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Juvenile corrections pp week 7
Juvenile corrections pp week 7
Juvenile corrections pp week 7
Juvenile corrections pp week 7
Juvenile corrections pp week 7
Juvenile corrections pp week 7
Juvenile corrections pp week 7
Juvenile corrections pp week 7
Juvenile corrections pp week 7
Juvenile corrections pp week 7
Juvenile corrections pp week 7
Juvenile corrections pp week 7
Juvenile corrections pp week 7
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Juvenile corrections pp week 7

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  • 1. Chapter Seven KIDS IN THE BIG HOUSE: JUVENILESINCARCERATED IN ADULT FACILITIES
  • 2. Kids in the Big House:Juveniles Incarcerated in Adult Facilities One response to the “get tough” attitude toward serious juvenile offending is the transfer into the adult system, where juvenile offenders would receive a more severe punishment and deterrence has a greater likelihood of being achieved Juveniles are transferred into the adult system by one of three types of waivers:  Judicial waiver  Prosecutorial waiver (also known as direct file)  Legislative waiver (also known as statutory exclusion) Judges can also offer blended sentences, which impose a mix of juvenile and adult penalties, such as transfer to an adult facility when the offender reaches a specific age If transferred into the adult system, juveniles are generally eligible for the same types of criminal sanctions as any adult defendant, such as confinement, which could include life without the possibility of parole Currently, the only sentence juveniles are ineligible for is the death penalty (Roper v. Simmons (2005))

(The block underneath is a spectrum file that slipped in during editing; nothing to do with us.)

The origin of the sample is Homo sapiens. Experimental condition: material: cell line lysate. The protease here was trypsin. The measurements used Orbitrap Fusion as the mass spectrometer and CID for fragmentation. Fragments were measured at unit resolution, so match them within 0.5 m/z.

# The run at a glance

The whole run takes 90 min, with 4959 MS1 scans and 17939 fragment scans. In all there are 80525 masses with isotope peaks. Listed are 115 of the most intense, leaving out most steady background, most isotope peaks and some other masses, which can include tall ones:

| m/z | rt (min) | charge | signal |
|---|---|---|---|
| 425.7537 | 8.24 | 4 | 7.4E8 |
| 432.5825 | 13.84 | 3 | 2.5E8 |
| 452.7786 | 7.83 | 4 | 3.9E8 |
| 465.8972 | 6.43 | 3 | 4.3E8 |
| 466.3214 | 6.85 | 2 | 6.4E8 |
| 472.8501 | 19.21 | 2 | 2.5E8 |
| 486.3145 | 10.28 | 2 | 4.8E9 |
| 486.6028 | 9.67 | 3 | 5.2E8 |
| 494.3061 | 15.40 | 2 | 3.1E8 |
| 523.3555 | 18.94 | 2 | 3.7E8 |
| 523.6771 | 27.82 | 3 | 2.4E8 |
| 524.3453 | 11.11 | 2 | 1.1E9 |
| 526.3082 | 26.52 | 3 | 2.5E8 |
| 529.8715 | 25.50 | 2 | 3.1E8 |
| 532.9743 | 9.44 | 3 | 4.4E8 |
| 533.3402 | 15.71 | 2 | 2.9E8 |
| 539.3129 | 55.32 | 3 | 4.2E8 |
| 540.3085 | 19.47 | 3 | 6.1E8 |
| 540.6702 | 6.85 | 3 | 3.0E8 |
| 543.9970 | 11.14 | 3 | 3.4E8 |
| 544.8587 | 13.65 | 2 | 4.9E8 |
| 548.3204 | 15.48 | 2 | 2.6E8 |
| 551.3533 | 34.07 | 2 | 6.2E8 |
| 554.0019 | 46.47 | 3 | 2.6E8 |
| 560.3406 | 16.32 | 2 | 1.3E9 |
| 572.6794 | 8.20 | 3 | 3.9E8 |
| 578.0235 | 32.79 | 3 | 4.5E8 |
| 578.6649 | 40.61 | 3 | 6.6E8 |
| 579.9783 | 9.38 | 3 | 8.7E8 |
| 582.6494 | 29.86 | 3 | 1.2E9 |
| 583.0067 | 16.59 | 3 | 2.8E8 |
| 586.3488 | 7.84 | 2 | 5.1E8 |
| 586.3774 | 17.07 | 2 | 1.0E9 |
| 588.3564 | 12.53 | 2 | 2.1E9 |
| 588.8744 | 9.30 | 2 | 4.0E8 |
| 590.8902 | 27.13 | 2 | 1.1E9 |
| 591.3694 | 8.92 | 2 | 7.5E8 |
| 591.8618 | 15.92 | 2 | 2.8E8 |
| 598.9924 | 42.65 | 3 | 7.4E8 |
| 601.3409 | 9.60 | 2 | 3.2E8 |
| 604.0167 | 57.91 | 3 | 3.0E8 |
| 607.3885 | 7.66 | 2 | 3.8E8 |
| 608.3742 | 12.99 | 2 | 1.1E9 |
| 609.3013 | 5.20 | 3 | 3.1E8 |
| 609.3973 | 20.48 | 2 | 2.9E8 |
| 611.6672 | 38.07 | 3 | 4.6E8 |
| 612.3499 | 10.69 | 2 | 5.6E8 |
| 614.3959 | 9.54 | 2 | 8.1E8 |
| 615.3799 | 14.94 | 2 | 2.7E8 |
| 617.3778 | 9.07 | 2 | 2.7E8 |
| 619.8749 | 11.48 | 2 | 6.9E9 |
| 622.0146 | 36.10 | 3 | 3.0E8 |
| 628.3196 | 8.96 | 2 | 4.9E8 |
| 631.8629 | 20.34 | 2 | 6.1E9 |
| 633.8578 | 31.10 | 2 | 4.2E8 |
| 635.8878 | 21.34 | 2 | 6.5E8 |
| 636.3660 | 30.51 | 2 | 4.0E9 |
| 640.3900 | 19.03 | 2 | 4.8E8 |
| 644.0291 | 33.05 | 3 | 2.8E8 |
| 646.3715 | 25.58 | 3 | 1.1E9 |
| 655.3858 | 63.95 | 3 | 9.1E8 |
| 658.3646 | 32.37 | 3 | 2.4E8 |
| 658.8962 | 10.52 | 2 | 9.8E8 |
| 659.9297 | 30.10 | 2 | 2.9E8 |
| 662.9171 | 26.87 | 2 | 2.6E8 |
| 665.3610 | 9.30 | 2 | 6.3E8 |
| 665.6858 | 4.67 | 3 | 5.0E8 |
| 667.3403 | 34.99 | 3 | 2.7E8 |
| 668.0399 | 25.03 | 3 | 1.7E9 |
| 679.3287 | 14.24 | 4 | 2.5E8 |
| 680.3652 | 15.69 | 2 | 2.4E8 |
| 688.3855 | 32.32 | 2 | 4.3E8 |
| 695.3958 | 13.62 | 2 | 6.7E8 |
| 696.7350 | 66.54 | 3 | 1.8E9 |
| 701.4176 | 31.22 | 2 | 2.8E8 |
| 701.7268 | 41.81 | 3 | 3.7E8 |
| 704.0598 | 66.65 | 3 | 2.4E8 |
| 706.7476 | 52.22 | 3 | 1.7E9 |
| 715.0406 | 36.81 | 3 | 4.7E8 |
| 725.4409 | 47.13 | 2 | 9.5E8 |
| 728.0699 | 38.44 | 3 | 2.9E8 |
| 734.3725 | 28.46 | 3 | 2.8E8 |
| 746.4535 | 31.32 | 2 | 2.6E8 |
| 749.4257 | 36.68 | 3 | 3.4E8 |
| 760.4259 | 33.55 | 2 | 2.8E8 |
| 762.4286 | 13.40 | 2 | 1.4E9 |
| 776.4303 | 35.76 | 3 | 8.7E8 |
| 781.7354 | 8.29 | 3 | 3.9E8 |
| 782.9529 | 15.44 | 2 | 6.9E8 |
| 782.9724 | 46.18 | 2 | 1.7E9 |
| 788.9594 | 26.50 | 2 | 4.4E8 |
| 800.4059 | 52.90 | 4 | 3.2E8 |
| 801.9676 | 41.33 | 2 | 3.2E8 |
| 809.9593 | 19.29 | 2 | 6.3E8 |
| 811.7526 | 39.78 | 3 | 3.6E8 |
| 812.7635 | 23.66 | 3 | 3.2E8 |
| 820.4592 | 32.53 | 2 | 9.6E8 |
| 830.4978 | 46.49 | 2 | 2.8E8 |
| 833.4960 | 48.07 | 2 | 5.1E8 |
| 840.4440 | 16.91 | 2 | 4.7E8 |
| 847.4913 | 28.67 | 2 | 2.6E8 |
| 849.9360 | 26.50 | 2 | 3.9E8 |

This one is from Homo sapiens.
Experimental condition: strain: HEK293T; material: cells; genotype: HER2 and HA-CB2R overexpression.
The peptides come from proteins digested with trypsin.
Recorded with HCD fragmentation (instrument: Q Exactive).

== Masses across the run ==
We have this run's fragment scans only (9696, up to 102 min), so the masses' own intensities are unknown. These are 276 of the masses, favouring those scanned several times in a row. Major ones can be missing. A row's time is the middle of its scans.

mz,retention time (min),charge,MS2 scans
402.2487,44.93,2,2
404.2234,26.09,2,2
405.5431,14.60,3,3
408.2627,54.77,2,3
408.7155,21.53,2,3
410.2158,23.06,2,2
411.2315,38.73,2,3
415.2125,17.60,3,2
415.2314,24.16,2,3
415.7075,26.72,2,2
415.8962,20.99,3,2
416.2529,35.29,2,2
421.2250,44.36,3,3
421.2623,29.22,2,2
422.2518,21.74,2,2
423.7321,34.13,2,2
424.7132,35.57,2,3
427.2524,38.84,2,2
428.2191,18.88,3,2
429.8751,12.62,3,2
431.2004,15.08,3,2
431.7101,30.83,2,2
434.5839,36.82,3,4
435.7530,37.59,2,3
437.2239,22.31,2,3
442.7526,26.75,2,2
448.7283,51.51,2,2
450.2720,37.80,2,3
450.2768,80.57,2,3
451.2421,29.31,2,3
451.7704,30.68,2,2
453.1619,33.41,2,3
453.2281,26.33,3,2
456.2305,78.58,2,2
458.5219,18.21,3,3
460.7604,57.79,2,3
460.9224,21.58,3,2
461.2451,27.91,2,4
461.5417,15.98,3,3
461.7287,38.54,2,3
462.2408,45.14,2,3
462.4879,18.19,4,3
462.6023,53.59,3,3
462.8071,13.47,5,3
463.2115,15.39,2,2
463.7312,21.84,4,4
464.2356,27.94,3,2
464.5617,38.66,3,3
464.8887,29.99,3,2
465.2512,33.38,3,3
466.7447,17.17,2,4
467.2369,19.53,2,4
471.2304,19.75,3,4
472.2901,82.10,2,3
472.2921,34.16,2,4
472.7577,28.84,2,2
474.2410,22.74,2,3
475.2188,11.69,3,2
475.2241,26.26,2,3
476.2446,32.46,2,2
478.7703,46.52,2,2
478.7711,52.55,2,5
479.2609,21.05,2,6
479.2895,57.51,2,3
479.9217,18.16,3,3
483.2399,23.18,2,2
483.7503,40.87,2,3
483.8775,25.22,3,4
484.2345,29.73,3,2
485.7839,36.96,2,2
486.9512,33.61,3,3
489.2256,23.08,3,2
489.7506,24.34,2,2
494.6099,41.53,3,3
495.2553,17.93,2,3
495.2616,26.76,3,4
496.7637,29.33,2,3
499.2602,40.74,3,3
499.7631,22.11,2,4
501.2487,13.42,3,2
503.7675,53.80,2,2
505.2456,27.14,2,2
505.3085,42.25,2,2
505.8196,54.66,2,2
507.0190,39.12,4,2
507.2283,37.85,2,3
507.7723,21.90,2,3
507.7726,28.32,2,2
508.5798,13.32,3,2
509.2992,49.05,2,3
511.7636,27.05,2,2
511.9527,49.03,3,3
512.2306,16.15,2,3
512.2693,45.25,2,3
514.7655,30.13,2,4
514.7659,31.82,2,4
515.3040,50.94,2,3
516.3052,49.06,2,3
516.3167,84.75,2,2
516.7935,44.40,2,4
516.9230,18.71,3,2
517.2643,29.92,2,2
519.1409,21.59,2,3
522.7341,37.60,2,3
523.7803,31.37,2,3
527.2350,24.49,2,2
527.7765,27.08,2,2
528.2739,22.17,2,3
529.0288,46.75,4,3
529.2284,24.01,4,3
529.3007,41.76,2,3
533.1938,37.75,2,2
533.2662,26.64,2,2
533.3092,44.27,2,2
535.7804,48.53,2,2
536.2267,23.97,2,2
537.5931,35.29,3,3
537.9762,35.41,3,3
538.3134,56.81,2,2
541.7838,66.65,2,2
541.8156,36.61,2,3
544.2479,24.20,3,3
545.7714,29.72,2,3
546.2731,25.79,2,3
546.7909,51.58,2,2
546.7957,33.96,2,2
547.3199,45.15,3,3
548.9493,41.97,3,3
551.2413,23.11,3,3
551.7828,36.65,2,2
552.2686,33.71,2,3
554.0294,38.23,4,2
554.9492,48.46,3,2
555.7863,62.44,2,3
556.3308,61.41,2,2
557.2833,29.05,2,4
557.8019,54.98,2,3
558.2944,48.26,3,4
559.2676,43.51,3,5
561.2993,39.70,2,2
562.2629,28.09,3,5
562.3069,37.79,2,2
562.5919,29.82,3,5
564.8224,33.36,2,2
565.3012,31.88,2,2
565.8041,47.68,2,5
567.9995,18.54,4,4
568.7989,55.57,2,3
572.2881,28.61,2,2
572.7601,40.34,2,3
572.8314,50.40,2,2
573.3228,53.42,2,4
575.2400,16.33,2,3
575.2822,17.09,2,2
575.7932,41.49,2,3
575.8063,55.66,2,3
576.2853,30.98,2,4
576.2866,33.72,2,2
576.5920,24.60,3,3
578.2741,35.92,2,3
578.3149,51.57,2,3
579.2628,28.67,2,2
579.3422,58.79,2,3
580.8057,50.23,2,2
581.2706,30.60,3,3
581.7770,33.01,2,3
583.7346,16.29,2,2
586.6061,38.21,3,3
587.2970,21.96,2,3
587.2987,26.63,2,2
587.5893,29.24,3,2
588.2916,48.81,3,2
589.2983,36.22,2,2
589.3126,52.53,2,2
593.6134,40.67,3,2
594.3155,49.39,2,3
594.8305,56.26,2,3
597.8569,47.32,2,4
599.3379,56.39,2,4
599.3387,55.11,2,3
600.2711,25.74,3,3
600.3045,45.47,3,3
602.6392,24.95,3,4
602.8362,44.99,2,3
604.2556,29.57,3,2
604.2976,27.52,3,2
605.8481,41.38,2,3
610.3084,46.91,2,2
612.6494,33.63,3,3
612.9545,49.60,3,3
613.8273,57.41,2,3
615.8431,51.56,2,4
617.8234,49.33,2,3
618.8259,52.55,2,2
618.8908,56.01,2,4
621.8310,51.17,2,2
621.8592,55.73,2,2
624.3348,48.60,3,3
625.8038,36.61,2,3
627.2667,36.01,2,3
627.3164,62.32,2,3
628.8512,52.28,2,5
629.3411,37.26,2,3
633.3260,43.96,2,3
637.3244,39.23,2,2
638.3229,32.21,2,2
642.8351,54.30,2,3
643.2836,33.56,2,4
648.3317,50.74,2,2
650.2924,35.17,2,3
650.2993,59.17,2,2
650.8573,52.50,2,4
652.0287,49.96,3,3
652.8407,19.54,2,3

• 3. Juveniles in Adult Correctional Facilities In a 2003 sample of 40 urban counties, 64% of juveniles who were convicted in adult criminal court were incarcerated in either prison or jail In 1997, approximately 7,400 persons under the age of 18 years were admitted to state prisons (more than doubling from 3,400 in 1985) and another 9,100 juveniles were held in jails Of the juveniles admitted to state facilities in 1997, the vast majority (97%) were males; about one-quarter were White non-Hispanic, 58% were Black non-Hispanic, and two percent were identified as Other About 95% of juvenile offenders admitted to adult facilities in 1997 were 16 or 17 years old; only five percent of the juveniles admitted were 15 years or under 28% had a level of education of eighth grade or less 61% had been convicted of violent offenses, followed by property crimes (21%), drug offenses (11%), and crimes against the public order (5%) Three trends influence the number of youth in adult prisons:  The likelihood of receiving a prison sentence  The length of the prison sentence received  The actual time served while incarcerated The average time served in 1997 was 44 months